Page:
When Art and Truth Combine

Check out the amazing video I just linked to on the Raising Queer Kids Facebook page. It is both a work of art and so touching. Watching it made me feel so clearly the importance of supporting kids, our own and others.

I so appreciate Randy Potts’ sacrifice and courage to go public. His story gives birth to real understanding, empathy, and conversation. Thank you Randy, even if I never meet you.


Queer Kid Speaks to Other Queer Kids – Installment 1

Tonight my daughter suggested that we start a book for queer kids:

I want to write this because I want other people who are in my situation to know. I have my mother, but my mother had nobody, so I understand how hard it is to be understood.

If you’re my age and are reading this you probably already know you are gay or lesbian or transgendered or bisexual. It’s not one of those things you learn early on – I was 7 when I learned. But some kids learn at 5 because they have a crush on an older person.

I might not be the most perfect and you might not think I am stating the truth, but you should come out.

Here’s the way I do it:

I say, “do you believe in gay rights?” If they say “yes,” then it’s a step and you say, “I’m gay” or “I’m lesbian.”

If they say “no,” then you just drop the subject because you don’t want to tell haters.

I think that it’s important to let everybody know. But I’ve learned from experience that not everyone is open minded enough to see that we’re still people.

We deserve rights.

We want to be taught who we are. In sex ed we want to be taught what to do with our lives. I don’t want to learn about something I’m not. If they’re not going to give me a proper education, what’s the point?

Why do we learn about Martin Luther King and not Billie Jean King or Harvey Milk? It’s not fair. They’re not giving us the education we need. These people did great things. They are right up there on The Famous People List and they should be taught. They did something for our world. They didn’t just bring equality, but something new. They brought me. I don’t have to just be fighting alone. I am fighting with them.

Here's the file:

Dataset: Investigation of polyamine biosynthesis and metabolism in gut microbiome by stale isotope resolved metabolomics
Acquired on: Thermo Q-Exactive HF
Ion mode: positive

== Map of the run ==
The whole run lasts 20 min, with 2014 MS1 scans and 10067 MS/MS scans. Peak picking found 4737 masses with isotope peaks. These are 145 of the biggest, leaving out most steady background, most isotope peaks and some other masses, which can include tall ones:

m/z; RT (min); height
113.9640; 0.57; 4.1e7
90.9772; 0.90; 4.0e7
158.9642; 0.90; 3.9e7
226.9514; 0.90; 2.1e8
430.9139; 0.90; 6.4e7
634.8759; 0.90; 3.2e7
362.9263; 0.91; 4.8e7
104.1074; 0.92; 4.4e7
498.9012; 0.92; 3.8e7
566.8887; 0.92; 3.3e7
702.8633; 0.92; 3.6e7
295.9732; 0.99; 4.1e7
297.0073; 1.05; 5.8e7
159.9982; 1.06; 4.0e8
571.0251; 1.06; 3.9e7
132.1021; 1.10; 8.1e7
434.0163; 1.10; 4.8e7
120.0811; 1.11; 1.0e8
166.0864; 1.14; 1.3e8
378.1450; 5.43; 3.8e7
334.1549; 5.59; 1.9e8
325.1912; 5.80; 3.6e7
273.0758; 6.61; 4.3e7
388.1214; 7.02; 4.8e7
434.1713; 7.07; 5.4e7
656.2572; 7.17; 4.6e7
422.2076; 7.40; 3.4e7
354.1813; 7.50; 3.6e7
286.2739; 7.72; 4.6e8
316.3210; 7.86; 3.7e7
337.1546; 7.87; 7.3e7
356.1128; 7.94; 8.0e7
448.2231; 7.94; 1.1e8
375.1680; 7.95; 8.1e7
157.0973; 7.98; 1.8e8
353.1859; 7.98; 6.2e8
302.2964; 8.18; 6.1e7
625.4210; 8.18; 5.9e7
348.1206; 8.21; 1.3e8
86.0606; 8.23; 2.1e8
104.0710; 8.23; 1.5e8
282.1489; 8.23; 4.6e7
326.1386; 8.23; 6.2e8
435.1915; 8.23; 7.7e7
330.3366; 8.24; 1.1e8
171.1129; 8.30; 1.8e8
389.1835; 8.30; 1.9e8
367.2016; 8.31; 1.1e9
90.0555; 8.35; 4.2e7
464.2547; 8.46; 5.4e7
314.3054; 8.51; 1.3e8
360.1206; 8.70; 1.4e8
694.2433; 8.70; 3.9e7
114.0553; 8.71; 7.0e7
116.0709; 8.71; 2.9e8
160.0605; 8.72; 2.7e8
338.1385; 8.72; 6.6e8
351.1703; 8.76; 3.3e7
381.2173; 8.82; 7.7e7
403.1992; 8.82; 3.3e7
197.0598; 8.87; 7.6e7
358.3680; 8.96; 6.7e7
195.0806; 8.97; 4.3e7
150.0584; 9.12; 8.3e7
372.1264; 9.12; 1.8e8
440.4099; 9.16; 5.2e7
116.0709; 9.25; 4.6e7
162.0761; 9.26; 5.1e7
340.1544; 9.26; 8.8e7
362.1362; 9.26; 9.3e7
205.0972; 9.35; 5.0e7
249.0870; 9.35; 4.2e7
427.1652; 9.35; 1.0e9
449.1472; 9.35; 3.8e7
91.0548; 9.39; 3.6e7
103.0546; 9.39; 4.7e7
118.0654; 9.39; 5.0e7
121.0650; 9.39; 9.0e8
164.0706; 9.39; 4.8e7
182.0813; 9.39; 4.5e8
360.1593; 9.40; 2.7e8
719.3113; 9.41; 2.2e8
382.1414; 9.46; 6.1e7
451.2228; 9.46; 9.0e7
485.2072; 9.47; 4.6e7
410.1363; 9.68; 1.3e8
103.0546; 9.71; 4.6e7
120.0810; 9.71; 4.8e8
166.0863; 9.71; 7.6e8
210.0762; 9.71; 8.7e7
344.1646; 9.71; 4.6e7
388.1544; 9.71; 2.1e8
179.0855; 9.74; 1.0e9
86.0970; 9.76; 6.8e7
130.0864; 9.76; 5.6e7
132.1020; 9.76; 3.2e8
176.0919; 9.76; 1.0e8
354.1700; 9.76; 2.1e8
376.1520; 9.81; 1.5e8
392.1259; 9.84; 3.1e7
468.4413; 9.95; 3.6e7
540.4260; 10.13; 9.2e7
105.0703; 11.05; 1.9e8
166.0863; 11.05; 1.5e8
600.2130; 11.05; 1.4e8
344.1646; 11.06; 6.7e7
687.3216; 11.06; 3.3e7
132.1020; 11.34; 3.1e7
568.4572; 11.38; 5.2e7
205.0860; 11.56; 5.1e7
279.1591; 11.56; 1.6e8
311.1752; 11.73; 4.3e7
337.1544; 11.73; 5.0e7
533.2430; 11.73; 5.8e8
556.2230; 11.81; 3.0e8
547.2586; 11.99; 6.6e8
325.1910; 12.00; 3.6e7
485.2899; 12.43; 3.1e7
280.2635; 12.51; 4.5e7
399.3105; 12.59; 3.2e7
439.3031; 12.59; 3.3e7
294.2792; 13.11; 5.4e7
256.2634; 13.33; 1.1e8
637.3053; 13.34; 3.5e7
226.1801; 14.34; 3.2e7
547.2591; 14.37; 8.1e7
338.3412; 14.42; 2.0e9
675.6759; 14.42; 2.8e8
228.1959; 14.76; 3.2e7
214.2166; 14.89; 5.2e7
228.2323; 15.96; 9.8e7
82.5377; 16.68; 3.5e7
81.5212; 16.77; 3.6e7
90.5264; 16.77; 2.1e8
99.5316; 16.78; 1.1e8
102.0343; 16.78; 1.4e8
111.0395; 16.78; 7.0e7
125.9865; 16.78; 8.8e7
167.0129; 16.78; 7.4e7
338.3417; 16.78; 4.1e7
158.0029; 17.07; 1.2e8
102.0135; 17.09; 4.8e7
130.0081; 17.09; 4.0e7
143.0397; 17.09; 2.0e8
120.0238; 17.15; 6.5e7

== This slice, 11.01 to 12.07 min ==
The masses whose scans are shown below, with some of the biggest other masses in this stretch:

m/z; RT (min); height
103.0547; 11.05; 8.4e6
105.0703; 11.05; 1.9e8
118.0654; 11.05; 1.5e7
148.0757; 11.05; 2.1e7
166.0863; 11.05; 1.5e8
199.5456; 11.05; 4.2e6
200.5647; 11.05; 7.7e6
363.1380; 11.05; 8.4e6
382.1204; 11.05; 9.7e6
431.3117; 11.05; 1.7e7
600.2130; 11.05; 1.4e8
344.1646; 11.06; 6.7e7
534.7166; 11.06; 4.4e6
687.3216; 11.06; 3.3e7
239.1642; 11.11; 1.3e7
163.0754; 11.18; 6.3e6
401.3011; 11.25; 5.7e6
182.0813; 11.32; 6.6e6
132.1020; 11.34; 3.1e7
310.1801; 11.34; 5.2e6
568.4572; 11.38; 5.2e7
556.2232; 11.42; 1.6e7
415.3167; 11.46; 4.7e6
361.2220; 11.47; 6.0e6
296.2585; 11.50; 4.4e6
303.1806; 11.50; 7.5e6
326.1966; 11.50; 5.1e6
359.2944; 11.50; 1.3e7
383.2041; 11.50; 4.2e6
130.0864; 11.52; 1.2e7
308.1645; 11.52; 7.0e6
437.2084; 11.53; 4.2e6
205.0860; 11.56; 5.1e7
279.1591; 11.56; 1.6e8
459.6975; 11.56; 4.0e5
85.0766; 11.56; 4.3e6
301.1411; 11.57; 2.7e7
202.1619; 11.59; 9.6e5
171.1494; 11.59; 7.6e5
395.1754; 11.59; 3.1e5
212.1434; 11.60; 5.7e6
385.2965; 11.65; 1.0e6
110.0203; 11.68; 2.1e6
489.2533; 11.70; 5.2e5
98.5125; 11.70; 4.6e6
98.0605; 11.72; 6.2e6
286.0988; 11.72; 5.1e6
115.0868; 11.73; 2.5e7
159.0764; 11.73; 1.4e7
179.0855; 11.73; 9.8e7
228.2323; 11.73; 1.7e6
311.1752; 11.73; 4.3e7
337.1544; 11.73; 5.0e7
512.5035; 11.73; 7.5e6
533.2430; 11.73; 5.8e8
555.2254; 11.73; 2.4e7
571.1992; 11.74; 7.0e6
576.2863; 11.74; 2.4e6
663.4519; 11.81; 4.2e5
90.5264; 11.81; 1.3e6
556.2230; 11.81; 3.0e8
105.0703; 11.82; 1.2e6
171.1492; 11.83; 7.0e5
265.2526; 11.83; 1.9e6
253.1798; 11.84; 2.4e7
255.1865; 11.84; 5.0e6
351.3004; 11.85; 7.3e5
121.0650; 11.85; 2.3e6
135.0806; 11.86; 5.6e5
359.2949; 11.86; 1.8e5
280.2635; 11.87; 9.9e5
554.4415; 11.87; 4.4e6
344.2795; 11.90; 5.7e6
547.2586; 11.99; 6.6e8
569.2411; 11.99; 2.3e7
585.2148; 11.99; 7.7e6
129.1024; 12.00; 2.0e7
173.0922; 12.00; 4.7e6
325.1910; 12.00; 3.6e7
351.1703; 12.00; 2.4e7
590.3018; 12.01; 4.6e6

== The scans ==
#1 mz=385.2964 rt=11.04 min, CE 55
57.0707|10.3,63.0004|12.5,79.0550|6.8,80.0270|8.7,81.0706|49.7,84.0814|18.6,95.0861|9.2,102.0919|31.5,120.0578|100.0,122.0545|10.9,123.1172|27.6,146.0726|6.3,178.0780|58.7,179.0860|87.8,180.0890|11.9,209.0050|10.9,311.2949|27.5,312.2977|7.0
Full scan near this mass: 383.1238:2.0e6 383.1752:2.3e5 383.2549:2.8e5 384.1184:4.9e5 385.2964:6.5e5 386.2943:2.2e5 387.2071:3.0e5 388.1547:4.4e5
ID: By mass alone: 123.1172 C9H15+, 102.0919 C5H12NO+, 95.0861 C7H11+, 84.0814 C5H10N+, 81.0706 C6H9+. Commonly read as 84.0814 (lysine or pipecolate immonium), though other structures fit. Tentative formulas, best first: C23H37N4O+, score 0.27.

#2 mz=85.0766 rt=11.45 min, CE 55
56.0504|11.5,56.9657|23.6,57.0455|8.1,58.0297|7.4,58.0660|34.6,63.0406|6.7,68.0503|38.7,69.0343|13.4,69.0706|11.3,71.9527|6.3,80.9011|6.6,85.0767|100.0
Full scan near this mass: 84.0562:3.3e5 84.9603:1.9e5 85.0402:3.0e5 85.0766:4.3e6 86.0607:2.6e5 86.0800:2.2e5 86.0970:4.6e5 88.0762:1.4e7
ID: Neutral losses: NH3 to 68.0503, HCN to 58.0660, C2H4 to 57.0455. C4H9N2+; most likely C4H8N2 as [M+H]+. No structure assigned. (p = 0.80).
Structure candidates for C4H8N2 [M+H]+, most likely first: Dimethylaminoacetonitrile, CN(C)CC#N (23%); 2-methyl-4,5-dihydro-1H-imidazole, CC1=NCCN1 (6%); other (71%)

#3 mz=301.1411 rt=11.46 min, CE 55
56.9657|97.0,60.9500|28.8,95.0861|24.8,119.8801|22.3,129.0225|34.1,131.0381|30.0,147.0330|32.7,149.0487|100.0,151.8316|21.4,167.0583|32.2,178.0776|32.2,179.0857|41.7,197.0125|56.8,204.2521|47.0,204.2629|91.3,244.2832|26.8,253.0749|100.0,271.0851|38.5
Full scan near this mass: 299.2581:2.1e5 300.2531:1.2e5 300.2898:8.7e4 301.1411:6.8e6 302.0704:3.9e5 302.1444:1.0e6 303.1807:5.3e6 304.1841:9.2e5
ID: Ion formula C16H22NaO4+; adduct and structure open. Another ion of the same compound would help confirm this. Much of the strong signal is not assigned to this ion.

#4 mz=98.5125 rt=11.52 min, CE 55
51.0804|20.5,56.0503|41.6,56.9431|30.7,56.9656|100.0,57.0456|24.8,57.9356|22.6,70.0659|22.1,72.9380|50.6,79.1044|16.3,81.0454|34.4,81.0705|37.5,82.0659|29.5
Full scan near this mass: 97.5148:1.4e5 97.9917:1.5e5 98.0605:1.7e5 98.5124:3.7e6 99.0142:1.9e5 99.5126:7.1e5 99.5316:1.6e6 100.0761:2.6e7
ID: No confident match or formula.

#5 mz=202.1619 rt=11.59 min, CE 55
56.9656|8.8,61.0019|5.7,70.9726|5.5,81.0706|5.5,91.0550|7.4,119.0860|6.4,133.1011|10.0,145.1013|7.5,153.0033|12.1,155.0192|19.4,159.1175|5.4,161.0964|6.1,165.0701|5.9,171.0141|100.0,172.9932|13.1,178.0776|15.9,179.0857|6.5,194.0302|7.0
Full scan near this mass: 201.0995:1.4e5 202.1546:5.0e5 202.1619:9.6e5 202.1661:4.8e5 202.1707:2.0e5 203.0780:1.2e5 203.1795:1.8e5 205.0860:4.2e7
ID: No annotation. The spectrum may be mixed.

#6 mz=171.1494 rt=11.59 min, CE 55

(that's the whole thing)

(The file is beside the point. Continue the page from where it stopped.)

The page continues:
I know I’m not fighting alone and for all of you who are reading this YOU AREN’T EITHER!

You should be learning about gay culture and who you are and we should get the right education. We don’t need to only learn about straight people. We want to learn about us. We want to learn about who we are!

I just want to stress to you how much we need to learn. I feel like we are alienated out, but we’re still part of this world. We aren’t aliens.

- daughter, age 10

In her own words.


Gay Rights Activists – Where Are They?

Listening to public radio today in the car my daughter and I heard a story about a famous civil rights activist.

She looked at me, “why haven’t their been any gay rights activists?”

“There have been gay rights activists. Lots of them.”

A look of betrayal crossed her face. “Why don’t we learn about them in school?”

“I think it isn’t allowed in the curriculum. Do you want to learn about gay and lesbian history?”

“Yes! And that school isn’t going to know what hit them. I demand that we learn this,” her small body tense with anger and determination.

“I can teach you about gay history but, . . . I really think teaching it in the schools is not allowed. In fact when you have sex education they aren’t going to tell you about anything gay either.”

“What!? I don’t want to be less educated than everyone else!”

I assured her that I had never intended to leave her sex education to the public schools and besides in our community sex education is abstinence only, so she can rest assured plenty of the straight kids will be far more uneducated than I’d ever let her be.

I think that last little snarkiness directed at the public school sex education curriculum went over her head.

Nevertheless, she was buzzing with righteous anger. She has a sense of justice. She has learned about the fights for civil rights in her Social Studies classes. She knows about slavery and women’s suffrage in the 19th century, the fight for gender equality and the work of Martin Luther King, Jr. She knows that there was a time when we didn’t teach about those fights for justice in the schools.

Teaching that history in the public schools is part of our continued progress toward equality and justice.

It’s a sad moment when you have to tell your fifth grader that in 2011 the school refuses to teach her history and her sexuality.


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